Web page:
Tested: Nike’s New Self-Lacing Shoe

Is this design going to revolutionize footwear? We’re not sure yet.

The author putting the HyperAdapt 1.0 through its paces. (Nike)

Nike’s new self-lacing shoe, the HyperAdapt 1.0, made headlines when it launched earlier this year. It works by triggering a heel sensor that activates a tiny, battery-powered motor nestled in the shoe’s undercarriage that pulls on the FlyWire upper to tighten until your foot is comfortably encased. You can then keep tightening, or tell it to back off, using two buttons on the shoe’s upper. The battery lasts up to two weeks and takes three hours to charge via a puck that connects to the bottom of the shoe. 

Cool, yes, but we were left wondering whether the technology—Nicknamed E.A.R.L. for electro-reactive-adaptive-lacing—would make a real difference, or like Reebok’s “Pump Technology” and Puma’s “Disc” system, would get a lot of early hype and then fizzle out.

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The technology is nicknamed E.A.R.L. for electro-reactive-adaptive-lacing. (Nike)

I got to test a pair earlier this month at Nike’s swank new 55,000 square-foot mega-store in lower Manhattan, and the quick answer is—I’m not sure. Yes, it was novel to step into the shoe, and just like Marty McFly in Back to the Future 2, have it immediately tighten around my foot. And I was struck by how comfortable and relatively lightweight the HyperAdapts felt, despite the technological wizardry built into their soles. Throughout the morning, I kept forgetting about what was on my feet, which is the ideal scenario for any pair of athletic shoes. That said, while using the shoe to play basketball and jog around the facility, I never felt the HyperAdapt 1.0 was preferable—in terms of comfort or functionality—to Nike shoes that cost less than the staggering $720 price tag.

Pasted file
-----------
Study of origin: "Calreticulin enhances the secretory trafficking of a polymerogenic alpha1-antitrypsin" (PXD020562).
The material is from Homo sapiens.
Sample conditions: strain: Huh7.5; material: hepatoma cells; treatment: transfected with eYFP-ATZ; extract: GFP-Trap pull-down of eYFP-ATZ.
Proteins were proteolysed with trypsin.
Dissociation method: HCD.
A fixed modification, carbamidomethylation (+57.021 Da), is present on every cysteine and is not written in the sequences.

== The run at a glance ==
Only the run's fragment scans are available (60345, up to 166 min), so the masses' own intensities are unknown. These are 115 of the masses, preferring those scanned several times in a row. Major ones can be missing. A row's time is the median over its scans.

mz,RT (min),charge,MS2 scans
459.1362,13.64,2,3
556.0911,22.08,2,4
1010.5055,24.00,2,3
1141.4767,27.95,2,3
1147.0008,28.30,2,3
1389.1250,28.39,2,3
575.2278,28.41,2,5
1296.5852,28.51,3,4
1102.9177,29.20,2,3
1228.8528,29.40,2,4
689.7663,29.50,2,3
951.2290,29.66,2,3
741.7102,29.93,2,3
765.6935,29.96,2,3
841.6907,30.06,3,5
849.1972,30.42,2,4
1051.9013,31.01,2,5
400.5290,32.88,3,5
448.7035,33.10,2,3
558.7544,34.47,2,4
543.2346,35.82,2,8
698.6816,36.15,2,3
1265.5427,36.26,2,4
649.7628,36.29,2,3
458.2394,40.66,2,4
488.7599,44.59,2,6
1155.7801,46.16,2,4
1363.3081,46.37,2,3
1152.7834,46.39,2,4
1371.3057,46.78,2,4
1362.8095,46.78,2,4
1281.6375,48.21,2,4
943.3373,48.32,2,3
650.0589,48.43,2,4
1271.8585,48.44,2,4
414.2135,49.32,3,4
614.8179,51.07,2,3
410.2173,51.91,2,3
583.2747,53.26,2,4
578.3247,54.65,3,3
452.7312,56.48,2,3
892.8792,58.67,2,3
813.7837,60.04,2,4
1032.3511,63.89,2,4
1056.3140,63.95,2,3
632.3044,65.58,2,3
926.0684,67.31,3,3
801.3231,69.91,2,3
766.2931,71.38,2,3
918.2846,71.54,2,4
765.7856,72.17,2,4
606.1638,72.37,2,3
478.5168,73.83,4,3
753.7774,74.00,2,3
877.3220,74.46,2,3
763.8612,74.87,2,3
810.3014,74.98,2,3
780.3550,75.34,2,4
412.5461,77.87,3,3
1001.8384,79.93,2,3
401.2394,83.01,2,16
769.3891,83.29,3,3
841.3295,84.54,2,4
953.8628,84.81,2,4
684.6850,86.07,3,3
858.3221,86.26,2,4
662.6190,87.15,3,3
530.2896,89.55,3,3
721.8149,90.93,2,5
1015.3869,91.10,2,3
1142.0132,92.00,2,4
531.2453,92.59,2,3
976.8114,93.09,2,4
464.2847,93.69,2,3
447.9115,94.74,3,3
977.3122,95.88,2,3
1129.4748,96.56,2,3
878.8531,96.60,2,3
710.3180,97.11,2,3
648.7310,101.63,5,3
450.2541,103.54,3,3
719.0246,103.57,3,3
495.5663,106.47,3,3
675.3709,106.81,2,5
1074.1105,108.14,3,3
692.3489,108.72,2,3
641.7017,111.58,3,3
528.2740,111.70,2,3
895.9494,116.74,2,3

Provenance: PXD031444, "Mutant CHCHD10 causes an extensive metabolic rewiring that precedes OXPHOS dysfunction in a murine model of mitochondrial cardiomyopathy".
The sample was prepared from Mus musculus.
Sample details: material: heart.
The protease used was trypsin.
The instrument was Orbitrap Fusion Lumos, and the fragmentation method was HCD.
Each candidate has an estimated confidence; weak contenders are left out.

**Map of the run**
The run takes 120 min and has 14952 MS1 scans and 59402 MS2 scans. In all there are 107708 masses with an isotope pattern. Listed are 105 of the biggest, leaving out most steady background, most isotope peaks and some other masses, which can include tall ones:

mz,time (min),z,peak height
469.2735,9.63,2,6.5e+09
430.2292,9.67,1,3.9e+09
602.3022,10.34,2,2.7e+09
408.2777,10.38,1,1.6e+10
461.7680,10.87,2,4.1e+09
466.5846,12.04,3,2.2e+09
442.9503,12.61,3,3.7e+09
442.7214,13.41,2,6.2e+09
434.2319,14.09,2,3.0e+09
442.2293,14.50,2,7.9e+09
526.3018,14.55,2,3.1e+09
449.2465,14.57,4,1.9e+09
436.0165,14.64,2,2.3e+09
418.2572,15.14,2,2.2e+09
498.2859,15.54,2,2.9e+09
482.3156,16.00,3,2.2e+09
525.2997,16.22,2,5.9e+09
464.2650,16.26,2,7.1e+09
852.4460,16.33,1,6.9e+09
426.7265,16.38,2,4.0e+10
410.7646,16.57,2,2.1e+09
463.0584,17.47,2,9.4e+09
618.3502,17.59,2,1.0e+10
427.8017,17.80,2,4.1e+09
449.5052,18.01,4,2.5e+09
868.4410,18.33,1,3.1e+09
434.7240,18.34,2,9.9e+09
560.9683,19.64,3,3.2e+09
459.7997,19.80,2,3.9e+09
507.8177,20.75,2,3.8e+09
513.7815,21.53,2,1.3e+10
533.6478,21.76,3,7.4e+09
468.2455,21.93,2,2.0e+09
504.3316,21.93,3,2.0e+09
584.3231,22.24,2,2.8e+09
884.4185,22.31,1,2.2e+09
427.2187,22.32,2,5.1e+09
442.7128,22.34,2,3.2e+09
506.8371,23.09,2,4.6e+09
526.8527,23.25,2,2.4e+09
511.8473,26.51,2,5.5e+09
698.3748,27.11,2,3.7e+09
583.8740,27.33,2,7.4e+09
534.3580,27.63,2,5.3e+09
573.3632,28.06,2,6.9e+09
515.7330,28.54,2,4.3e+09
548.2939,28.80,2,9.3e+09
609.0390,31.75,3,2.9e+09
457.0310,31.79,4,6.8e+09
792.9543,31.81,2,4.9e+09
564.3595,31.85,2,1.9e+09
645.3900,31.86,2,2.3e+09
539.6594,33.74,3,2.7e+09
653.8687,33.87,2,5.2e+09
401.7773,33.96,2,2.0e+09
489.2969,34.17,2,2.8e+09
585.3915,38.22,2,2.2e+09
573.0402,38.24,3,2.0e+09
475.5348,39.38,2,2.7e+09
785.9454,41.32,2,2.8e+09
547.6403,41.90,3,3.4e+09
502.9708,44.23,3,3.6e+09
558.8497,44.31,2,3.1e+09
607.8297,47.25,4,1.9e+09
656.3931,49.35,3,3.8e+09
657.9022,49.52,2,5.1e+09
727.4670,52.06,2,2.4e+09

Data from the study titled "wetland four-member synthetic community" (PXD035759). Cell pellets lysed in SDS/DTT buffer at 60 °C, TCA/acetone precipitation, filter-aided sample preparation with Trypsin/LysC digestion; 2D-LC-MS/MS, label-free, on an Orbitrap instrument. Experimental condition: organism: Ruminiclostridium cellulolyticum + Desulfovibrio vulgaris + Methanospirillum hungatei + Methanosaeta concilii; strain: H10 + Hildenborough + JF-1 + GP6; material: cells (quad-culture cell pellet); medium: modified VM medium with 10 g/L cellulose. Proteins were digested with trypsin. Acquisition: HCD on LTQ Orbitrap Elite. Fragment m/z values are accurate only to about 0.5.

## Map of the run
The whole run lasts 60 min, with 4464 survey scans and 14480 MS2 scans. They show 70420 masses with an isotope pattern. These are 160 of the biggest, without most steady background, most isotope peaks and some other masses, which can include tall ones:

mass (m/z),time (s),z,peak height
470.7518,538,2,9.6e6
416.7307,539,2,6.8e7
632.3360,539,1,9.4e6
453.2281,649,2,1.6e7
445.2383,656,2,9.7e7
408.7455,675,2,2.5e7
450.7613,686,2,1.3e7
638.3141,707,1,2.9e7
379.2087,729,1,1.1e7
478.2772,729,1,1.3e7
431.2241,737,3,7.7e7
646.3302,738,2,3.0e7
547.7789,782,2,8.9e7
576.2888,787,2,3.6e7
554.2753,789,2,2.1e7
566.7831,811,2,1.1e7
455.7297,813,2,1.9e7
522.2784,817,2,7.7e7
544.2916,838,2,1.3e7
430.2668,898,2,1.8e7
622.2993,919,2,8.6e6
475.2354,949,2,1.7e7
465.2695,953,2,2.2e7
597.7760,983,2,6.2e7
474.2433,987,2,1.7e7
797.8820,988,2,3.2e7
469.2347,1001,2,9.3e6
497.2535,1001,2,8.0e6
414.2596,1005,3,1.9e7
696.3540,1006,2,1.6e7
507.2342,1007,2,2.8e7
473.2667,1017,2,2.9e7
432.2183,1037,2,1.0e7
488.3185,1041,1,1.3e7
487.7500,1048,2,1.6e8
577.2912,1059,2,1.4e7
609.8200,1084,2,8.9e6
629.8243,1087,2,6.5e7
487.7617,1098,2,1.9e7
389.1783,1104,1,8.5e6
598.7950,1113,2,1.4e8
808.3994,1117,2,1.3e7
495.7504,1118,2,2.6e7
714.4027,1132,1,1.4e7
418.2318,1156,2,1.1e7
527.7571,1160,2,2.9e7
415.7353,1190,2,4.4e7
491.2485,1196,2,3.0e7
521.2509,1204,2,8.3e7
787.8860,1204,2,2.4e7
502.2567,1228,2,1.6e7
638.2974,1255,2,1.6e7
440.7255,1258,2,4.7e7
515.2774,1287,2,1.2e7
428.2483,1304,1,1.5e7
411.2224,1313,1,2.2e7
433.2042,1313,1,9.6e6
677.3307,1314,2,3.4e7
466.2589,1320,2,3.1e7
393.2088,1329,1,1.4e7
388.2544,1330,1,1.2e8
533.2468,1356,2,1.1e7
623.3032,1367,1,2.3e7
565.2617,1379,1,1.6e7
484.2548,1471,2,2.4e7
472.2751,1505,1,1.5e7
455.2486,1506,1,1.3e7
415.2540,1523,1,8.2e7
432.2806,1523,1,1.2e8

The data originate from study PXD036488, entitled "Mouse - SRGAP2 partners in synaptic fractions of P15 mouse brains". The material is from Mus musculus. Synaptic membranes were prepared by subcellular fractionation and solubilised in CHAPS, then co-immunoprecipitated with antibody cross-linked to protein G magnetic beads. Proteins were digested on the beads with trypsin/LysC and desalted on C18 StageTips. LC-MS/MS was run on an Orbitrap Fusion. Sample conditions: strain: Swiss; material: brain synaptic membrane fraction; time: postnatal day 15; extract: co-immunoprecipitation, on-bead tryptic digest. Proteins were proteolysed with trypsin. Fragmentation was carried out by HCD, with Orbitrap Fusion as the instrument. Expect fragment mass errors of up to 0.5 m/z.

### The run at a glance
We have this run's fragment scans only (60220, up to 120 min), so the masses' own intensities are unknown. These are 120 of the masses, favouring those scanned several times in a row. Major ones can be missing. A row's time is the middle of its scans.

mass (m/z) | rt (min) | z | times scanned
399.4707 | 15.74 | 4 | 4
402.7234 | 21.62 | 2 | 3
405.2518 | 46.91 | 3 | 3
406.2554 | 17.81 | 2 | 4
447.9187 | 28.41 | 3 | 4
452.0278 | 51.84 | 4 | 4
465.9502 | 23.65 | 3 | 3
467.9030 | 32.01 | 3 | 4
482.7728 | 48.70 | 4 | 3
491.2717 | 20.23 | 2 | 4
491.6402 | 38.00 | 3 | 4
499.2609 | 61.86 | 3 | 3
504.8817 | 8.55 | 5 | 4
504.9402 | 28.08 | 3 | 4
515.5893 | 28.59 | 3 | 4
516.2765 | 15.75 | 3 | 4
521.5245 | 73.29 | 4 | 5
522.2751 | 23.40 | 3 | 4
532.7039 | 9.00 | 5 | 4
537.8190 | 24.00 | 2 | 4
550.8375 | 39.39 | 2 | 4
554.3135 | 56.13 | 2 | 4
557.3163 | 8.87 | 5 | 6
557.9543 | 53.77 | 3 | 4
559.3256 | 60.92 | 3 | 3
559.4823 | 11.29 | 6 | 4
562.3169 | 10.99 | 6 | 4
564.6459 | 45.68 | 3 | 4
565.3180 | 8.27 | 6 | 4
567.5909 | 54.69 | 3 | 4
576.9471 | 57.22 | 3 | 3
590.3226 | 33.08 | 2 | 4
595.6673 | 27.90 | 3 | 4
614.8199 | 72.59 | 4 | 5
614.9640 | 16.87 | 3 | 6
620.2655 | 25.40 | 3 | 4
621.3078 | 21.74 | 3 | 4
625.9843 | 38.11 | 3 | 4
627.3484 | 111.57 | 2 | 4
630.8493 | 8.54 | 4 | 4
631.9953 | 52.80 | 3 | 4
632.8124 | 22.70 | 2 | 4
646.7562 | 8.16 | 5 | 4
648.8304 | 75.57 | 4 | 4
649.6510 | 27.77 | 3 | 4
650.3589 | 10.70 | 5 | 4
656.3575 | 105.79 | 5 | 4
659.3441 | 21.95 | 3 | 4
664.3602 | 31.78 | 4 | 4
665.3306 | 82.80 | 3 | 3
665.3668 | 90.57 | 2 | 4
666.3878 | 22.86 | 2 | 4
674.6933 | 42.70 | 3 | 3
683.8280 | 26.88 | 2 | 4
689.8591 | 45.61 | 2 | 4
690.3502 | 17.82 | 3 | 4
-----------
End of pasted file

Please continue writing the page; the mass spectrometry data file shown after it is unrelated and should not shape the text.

Nike is up front about the fact that the technology will continue to develop. There’s lots of cool stuff yet to come. For example, their shoe design guru Tinker Hatfield envisions a world where the HyperAdapt would respond to your athletic needs without any human input. Theoretically, they would automatically create a less constrictive fit for easy jogging and a tighter fit for the quick, sharp cuts made on the basketball floor. Or, they could be designed to help people who might have a hard time reaching down to tie their shoes. As I felt the HyperAdapt adjust itself to the contours of my foot, I allowed myself to fantasize about being able to easily step into an auto-tightening ski or snowboard boot.  

“Wouldn’t it be great if a shoe, in the future, could sense when you needed to have it tighter or looser?” Hatfield says. “That’s where we’re headed. In the future, product will come alive.”

Bottom line: I'm not ready to spend a month’s rent on these kicks, but if you’re an early adopter and need them now, the only way to buy a pair is by appointment at one of two New York City locations. Here’s how you get in line.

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